The overflow chamber 258 and baffle structure 260 combine to create an overflow capacity for the second end 219 of the breast adaptor 216 that prevents breast milk from entering and contaminating the vacuum line 265 and the associated vacuum pump mechanism during a suction portion of the pumping cycle. The various elements comprising breast milk collection device 200 described above are adapted to be easily drained and cleaned after each use, eliminating the possibility that milk can remain on the various parts long enough to spawn the growth of bacteria. Likewise, the configuration of valve body 252 with overflow chamber 258, and of valve cap 254 with baffle 260 extending into overflow chamber 258, specifically prevents breast milk from entering vacuum line 265 and the associated vacuum pump which may not be as easy to clean as are adaptor 216, valve body 252, valve cap 254 and flap valve 256. The space created between overflow chamber 258 and the baffle structure 260, and the second end 219 of the breast adaptor 216, including opening 251 leading from second end 219 and overflow chamber 258, allows the breast milk collection device 200 to deal effectively with sudden, intermittent large letdowns of milk. The baffle structure 260 and overflow chamber 258 may be employed infrequently during operation, as the majority of the expressed milk may trickle out of the nipple in small quantities and proceed directly through apertures 264, 264 a and 264 b and through flap valve 256 into the interior volume 230 of reservoir 218. As described above, in certain circumstances when the letdown of milk in a single cycle is large enough that milk reaches the flap valve 256 before the suction of the pump's negative pressure cycle is released, expressed milk can back up into the overflow chamber 258 under the force of the vacuum pressure. The pump pressure cycling between negative and positive pressures in the enclosed area formed by the closing of flap valve 256 can create significant turbulence in a volume of milk which is trapped in the second end 219 of the breast adaptor 216 before traveling through the valve flap 256 and into the reservoir 218. The milk may bubble, and become airborne due to the suction force. If milk is flowing from the nipple, aerating inside the adaptor 216, and attempting to follow the suction path, the baffle structure 260 will diffuse the aerated milk by interrupting its path toward the vacuum line 265. Milk sprayed up into the overflow chamber 258 will be deflected or redirected off of the baffle structure 260 and toward the interior surfaces of the valve assembly 250 and of overflow chamber 258. The surrounding walls of the overflow chamber 258 in the valve assembly 250 are configured to allow milk to drain back down into the adaptor 216 and through the flap valve 256 into the reservoir 218 during portions of the pumping cycle when the negative pressure is released.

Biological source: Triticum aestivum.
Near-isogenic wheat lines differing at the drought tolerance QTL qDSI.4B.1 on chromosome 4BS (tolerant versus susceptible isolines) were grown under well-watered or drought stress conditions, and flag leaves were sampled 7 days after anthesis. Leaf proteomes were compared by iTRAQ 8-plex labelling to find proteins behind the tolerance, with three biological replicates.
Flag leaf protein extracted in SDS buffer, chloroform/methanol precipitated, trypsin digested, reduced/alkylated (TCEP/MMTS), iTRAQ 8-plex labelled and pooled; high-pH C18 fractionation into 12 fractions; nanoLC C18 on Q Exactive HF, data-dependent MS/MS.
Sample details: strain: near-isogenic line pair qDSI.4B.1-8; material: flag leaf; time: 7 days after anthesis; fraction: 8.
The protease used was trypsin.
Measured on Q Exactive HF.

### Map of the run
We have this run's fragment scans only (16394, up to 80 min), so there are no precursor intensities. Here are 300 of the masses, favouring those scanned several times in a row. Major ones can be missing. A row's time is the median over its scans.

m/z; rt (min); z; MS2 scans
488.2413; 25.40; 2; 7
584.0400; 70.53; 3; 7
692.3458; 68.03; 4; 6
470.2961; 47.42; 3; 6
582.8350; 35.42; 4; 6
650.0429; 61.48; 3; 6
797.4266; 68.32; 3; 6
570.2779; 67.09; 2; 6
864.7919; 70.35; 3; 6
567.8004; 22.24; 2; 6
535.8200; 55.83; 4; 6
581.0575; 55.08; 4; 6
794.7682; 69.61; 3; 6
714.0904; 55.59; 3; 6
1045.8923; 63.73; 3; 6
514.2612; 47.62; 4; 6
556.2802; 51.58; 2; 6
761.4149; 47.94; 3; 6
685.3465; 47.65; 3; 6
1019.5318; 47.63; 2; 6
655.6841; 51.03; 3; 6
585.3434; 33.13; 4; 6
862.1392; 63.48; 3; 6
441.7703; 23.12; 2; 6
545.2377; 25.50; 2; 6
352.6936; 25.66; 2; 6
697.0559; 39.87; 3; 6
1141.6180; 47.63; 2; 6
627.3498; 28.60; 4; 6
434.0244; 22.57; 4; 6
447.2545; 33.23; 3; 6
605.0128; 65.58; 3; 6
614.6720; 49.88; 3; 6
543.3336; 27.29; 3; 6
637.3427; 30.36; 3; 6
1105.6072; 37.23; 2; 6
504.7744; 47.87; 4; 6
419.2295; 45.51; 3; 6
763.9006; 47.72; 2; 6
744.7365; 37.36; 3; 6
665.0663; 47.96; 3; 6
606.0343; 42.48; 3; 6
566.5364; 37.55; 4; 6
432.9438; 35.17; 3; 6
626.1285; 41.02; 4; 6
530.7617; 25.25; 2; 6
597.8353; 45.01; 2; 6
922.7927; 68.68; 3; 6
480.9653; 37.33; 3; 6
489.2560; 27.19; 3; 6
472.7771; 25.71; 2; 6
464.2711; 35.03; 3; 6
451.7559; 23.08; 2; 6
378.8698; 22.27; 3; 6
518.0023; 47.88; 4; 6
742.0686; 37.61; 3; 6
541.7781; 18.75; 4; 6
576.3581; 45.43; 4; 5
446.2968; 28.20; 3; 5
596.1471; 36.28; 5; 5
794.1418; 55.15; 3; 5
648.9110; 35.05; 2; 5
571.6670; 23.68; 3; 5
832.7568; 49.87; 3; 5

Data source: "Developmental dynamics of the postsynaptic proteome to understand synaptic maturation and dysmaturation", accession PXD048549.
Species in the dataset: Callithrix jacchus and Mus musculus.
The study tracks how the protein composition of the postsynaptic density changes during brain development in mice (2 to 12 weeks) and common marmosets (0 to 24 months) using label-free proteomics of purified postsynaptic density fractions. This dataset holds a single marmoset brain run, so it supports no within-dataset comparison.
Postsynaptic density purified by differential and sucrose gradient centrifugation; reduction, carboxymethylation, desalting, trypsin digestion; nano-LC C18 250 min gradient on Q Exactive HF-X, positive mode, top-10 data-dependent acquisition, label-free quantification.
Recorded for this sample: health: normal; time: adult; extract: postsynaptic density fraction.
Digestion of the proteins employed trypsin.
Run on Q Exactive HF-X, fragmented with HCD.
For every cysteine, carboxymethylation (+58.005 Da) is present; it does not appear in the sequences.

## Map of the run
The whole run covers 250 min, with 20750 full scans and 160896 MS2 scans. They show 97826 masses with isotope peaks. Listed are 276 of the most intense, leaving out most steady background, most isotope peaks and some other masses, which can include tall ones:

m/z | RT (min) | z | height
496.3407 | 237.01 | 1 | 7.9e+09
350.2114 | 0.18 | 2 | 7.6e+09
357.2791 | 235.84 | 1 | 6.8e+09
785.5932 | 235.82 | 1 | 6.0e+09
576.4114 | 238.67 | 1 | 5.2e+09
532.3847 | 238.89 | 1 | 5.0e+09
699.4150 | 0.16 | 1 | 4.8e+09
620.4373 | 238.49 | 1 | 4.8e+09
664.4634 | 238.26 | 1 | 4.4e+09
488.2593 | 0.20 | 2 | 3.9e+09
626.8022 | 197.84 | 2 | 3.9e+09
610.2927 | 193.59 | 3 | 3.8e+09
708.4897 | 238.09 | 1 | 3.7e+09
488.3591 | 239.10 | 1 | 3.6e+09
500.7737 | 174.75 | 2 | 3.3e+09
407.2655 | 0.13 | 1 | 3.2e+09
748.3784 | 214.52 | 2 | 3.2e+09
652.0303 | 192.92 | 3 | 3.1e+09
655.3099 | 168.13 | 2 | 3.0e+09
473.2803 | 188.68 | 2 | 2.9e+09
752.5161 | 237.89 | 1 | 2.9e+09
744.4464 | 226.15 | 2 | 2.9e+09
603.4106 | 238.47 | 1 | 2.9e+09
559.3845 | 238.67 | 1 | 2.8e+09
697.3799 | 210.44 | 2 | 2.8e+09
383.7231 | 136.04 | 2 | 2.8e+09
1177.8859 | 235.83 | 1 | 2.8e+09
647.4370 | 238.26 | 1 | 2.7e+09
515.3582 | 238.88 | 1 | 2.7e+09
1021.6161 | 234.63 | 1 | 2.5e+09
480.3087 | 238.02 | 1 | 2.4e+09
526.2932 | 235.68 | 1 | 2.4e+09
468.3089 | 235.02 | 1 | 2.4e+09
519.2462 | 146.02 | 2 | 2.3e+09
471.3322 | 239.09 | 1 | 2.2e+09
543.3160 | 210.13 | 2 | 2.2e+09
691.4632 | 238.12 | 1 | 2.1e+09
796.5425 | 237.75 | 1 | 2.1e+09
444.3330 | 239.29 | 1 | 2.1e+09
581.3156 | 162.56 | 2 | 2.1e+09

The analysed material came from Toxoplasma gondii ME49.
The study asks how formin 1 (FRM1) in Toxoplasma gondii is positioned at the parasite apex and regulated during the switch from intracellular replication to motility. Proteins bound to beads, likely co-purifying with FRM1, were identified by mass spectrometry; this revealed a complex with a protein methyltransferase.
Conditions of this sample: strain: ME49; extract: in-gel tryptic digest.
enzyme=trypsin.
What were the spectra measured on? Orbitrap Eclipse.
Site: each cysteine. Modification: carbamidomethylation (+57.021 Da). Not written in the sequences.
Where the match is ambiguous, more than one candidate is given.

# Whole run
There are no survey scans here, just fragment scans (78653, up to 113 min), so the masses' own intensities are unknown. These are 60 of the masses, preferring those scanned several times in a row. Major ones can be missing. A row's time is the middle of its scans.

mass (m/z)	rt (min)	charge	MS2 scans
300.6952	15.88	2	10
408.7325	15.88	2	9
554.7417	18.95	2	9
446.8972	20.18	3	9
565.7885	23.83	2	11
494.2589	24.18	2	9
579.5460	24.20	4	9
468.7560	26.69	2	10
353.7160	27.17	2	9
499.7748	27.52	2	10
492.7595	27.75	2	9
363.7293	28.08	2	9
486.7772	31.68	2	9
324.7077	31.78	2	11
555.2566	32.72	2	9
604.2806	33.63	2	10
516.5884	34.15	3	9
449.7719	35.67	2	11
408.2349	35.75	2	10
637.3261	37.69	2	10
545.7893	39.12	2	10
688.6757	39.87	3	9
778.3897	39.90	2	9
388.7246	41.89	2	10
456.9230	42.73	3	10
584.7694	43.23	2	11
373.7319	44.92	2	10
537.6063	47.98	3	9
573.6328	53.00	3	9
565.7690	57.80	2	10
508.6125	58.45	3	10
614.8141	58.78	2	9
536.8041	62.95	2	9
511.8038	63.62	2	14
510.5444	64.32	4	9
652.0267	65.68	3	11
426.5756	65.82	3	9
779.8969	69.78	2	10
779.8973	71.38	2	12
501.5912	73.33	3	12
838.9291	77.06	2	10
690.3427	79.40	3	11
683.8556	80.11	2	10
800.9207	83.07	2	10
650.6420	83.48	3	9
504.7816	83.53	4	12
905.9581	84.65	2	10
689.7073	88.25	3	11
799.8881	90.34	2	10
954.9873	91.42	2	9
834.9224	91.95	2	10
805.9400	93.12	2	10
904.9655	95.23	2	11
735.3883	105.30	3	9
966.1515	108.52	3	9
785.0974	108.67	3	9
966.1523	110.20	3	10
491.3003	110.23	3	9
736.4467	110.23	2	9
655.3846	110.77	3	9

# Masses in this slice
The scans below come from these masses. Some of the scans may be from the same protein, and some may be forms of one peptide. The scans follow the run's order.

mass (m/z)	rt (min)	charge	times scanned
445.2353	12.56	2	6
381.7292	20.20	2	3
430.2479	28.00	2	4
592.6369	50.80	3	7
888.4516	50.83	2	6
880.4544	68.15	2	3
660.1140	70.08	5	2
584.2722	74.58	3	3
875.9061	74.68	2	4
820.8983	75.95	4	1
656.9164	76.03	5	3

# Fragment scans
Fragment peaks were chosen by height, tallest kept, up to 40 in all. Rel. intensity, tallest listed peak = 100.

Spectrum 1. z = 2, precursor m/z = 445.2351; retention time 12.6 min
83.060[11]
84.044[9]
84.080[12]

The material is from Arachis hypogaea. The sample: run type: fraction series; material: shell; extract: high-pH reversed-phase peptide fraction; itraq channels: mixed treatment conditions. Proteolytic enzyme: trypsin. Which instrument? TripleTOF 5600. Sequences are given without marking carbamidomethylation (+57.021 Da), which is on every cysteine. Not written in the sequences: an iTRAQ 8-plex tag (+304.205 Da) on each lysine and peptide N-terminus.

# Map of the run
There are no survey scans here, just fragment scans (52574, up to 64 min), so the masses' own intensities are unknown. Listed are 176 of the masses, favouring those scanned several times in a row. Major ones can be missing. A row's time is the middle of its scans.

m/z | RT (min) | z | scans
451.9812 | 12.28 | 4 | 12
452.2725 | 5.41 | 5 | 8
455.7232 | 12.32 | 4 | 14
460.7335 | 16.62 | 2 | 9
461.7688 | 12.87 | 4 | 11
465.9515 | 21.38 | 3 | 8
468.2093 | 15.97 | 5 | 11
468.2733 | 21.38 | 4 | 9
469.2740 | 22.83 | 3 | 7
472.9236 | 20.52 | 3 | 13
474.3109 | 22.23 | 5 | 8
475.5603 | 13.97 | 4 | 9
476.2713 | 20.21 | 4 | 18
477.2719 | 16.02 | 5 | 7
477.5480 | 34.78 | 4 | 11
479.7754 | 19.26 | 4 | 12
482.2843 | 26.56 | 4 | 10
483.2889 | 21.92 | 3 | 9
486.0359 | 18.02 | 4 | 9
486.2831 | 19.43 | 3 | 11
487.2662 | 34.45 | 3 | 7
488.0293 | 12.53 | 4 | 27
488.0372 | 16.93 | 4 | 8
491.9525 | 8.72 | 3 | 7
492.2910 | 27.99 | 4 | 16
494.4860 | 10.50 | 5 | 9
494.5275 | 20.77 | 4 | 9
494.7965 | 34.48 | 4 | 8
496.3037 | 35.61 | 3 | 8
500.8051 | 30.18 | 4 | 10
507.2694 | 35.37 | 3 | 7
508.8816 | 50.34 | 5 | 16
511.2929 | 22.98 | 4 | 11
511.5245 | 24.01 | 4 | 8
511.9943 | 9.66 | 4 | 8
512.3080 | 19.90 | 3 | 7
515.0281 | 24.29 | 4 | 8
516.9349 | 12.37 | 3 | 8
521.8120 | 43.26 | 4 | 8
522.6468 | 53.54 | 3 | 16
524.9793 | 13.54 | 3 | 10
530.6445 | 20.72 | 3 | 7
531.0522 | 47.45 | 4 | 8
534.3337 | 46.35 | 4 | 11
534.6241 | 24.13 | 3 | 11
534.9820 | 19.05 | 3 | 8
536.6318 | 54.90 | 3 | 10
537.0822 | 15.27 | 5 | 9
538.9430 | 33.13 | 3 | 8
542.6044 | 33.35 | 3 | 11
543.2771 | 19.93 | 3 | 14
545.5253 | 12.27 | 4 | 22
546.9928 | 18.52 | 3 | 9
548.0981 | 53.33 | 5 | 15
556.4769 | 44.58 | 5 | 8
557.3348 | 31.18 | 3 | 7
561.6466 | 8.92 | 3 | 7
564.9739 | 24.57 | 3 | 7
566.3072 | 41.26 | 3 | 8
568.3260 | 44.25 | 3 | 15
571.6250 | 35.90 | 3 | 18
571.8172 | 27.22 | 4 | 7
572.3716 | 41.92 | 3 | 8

In the illustrated embodiment of
The human breast milk collection device 200 of the present invention includes features that render the device easy to disassemble, clean and re-assemble by the nursing user. Each of the parts comprising the collection device 200 are specifically configured to fit together when assembled through tapered surfaces to form the seals necessary to prevent the milk from leaking from the device 200, or as explained previously, from entering the vacuum line 265, 272 or the mechanical parts of the vacuum pump (not shown). The several parts of the collection device are also configured for ready disassembly for cleaning and decontamination, such as in a normal household dishwasher, sterile cleanser hand cleaning or the like by the user after the milk expression and collection process has been completed and the reservoir 218 has been emptied of milk. In addition, as explained below in greater detail, the components of the breast milk collection device 200 can only be reassembled in their correct orientation by the user after cleaning.
The second end or drip tube 219 of the adaptor 216 comprises a circular and smooth outer surface 300 that tapers in the axial direction towards second end 219, as seen in
In similar manner, the re-assembly of valve cap 254 over the valve body 252 can only be accomplished when the valve cap and the valve body are properly concentrically rotatably oriented. To this end and referring to
A second structural relationship between valve body 252 and valve cap 254 ensures that the valve body and valve cap are properly oriented when re-assembled after cleaning. Referring to
The assembly and disassembly of adaptor 216 and reservoir 218 in the illustrated embodiment is also facilitated by the use of finger tabs that are adapted to be gripped by the user. As seen in
In like manner, a pair of finger tabs 328 (